The agency maintains that “the use of an electronic infrastructure that supports the use of EHRs by eligible hospitals and CAHs [Critical access hospitals] to meet the requirements in various CMS programs” will reduce reporting burdens simultaneously with the submission of quality data “to provide a foundation for establishing the capacity of hospitals to send, and for CMS, in the future, to receive, quality measures via hospital EHRs for the Hospital IQR [Inpatient Quality Reporting] Program’s measures.

via Courthouse News Service.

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Medicare: Not a “Fancy Two-Step” Process

A federal judge, Judge Rosemary Collyer, in the District of Columbia Court, ruled in the case Allina Health Servs. v. Sebelius, U.S. Dep’t of Health and Human Servs., 10-cv-1463 (RMC).

In his option, Judge Collyer rebuked the government for arbitrarily changing the Medicare reimbursement formula for hospitals serving low-income patients.

Generally, the DSH (Dep’t of Health and Human Services) calculates payments by using the Medicare Disproportionate Share Hospital Fraction. The basis of this lawsuit arose out of the interpretation of the program “Medicate + Choice.”  Judge Collyer found that by relying on the complex nature of the program, the government executed a “fancy two-step” process whereby the government did not engage in proper rulemaking or even an explanation of the benefits.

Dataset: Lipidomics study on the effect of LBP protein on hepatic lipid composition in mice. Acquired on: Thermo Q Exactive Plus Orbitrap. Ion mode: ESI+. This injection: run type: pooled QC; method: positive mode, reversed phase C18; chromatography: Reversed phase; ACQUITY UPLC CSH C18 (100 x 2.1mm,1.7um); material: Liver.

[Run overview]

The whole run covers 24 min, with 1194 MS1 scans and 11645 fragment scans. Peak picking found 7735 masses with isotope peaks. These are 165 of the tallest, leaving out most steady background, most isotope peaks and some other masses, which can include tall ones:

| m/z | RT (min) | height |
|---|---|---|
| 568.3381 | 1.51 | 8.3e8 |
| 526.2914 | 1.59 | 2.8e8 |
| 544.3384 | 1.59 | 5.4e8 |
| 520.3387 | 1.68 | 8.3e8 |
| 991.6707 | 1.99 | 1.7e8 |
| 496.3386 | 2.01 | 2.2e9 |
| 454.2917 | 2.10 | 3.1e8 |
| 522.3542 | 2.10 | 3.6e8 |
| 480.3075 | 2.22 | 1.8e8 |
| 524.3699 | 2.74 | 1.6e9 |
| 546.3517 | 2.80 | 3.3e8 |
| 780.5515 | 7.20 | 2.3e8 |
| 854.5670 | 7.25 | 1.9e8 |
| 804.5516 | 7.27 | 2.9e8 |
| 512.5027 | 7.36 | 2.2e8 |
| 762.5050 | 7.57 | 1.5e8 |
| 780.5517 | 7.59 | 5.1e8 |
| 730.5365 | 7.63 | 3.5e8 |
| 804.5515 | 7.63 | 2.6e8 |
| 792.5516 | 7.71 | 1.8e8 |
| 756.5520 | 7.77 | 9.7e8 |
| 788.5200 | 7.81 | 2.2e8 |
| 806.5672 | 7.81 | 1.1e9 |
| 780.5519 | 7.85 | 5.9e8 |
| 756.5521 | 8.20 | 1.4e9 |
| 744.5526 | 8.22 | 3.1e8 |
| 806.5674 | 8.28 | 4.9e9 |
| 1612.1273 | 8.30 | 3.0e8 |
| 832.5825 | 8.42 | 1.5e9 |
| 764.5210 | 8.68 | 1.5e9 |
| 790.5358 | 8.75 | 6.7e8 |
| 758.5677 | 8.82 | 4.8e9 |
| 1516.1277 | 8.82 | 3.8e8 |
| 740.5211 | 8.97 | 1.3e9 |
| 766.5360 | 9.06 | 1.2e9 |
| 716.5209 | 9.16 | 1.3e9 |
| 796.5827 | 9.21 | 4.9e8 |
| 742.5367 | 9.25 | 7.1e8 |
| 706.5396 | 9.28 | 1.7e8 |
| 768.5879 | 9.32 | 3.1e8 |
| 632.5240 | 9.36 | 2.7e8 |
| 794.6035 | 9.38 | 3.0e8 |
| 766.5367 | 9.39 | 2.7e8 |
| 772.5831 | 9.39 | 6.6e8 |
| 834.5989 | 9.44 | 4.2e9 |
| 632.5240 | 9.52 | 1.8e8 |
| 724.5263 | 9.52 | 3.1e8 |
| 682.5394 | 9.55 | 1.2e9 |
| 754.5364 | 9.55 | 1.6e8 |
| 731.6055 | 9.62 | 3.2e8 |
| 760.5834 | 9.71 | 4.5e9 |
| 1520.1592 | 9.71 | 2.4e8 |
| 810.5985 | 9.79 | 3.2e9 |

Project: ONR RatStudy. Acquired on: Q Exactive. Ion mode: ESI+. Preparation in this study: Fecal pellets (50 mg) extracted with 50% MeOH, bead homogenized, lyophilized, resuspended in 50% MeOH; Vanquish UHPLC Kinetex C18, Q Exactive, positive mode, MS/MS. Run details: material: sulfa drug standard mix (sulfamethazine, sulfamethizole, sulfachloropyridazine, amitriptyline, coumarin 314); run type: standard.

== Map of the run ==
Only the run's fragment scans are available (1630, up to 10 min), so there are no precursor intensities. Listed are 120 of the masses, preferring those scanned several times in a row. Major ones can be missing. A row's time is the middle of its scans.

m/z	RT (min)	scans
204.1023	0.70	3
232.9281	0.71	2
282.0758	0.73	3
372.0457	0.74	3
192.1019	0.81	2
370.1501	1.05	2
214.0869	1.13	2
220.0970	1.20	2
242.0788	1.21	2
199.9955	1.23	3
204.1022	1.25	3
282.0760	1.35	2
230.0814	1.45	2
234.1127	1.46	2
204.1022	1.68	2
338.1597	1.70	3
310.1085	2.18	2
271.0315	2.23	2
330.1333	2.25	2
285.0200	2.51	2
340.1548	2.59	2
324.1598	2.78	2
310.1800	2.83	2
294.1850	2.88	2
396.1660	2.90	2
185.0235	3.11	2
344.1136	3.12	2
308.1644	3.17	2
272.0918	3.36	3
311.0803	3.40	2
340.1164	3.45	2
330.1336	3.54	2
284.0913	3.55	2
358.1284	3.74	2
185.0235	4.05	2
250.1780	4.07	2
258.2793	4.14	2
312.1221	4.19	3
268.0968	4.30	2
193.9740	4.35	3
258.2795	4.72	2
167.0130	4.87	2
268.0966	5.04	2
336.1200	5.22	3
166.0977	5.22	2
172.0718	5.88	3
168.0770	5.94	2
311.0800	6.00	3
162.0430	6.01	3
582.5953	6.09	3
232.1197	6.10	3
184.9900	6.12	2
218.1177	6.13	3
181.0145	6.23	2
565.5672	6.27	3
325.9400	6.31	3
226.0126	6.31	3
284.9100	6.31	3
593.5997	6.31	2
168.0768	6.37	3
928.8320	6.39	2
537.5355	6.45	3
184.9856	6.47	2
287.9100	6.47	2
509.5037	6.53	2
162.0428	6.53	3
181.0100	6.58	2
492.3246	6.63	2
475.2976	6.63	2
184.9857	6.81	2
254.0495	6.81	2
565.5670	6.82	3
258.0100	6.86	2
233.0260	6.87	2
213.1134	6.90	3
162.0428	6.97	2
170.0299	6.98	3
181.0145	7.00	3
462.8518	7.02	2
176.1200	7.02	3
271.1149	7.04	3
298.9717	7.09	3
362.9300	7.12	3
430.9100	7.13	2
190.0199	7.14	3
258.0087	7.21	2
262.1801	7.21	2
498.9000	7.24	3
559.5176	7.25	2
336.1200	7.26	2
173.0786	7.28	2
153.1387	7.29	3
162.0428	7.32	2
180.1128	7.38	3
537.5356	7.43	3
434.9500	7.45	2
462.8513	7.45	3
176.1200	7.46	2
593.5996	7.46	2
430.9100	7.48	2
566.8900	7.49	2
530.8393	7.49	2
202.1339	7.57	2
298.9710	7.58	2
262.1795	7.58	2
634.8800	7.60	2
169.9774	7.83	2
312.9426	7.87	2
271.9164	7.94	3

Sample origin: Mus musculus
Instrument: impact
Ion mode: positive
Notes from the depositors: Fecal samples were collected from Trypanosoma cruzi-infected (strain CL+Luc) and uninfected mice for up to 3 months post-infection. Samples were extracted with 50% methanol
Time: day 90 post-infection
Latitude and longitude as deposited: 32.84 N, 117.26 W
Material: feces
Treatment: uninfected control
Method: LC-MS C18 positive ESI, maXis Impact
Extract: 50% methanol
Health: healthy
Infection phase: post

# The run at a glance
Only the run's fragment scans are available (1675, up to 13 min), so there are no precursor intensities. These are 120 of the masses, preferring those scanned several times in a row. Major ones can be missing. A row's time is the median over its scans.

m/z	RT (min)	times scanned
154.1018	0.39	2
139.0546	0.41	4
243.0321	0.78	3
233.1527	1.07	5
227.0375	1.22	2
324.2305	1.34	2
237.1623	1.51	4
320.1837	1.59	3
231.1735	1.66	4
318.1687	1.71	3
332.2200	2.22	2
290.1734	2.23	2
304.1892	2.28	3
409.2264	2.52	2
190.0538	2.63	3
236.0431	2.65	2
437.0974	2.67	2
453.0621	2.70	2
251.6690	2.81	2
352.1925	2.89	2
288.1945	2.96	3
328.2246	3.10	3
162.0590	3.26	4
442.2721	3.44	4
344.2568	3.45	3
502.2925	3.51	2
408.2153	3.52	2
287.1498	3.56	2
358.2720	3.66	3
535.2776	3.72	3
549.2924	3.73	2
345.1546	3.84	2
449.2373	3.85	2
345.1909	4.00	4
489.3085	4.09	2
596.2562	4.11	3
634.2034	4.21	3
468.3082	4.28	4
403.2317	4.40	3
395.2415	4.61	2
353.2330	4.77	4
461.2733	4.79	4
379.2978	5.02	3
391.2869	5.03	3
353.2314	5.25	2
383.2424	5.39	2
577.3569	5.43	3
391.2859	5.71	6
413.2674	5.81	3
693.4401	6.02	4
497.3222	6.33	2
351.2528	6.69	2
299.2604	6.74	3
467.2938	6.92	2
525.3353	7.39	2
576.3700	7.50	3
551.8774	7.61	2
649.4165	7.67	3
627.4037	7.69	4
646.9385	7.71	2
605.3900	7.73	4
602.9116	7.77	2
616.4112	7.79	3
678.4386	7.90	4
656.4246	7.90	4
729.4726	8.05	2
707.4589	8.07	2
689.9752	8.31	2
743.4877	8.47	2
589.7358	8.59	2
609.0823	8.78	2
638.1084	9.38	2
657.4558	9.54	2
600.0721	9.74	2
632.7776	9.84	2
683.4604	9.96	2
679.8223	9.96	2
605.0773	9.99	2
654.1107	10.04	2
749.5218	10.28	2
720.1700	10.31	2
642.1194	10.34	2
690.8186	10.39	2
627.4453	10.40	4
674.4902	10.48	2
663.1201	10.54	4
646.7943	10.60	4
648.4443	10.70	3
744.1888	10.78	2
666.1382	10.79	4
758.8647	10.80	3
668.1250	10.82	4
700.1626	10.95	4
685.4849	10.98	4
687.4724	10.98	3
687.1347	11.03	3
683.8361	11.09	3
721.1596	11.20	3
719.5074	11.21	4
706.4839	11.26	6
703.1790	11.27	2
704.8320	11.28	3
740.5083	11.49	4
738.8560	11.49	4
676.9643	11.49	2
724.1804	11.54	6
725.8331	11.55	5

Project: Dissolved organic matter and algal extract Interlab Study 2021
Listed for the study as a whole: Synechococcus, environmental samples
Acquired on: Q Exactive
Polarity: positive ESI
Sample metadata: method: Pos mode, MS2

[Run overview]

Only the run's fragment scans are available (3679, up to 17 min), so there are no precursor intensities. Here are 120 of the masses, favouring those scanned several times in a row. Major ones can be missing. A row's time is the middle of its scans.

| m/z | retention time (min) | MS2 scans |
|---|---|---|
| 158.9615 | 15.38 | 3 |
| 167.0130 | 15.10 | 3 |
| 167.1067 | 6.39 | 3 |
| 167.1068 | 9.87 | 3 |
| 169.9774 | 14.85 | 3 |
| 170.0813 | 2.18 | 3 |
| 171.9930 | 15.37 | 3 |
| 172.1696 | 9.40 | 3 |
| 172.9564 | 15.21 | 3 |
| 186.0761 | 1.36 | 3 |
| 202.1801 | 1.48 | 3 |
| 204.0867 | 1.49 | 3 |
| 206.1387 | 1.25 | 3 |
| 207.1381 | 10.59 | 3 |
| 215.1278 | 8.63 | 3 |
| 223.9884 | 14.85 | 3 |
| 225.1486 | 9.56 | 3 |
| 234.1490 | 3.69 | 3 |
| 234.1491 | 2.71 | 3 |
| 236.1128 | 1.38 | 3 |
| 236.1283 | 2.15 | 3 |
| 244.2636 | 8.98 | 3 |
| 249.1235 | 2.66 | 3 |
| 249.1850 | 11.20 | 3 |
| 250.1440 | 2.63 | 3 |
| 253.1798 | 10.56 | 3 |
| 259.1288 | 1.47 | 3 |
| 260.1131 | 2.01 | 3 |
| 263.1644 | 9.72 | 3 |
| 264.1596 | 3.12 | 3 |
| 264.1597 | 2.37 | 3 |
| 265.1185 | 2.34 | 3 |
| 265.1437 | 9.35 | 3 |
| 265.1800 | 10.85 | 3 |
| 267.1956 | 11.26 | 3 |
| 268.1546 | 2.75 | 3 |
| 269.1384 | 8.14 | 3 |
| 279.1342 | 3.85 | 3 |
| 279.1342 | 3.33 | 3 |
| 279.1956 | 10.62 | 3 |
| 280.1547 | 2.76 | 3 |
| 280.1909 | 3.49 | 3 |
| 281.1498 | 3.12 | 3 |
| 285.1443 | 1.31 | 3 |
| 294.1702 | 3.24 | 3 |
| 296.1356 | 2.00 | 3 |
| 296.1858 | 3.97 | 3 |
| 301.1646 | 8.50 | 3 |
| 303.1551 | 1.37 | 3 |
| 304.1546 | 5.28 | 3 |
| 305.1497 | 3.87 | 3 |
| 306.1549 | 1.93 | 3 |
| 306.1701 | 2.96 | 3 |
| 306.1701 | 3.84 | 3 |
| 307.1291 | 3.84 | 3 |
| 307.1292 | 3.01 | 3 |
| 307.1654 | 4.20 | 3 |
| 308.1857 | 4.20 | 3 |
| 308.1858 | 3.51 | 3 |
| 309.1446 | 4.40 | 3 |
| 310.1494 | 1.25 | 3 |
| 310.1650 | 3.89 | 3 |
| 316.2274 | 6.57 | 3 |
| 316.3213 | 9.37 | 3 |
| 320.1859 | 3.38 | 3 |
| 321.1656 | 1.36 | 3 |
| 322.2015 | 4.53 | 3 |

In the opinion, Judge Collyer stated:

“The secretary’s pretense in briefing the instant matter – that her current interpretation is entirely consistent with the past – is, as the court explains below, clearly forestalled by Northeast Hospital.”

“[P]atients enrolled in an M+C Plan should be counted in the Medicare fraction or the Medicaid fraction of the DSH patient percentage calculation.”

Consequently, Judge Collyer ruled:

“The court concludes that the secretary’s interpretation of the fractions in the DSH calculation, announced in 2004 and not added to the Code of Federal Regulations until the summer of 2007, was not a ‘logical outgrowth’ of the 2003 NPRM”…. “The rulemaking procedure was flawed due to both the single-minded way the NPRM presented the issue and the fact that the secretary adopted the polar opposite of the original proposal.  Contrary to the secretary’s argument, the comments do not remedy these deficiencies.”

 

via Courthouse News Service.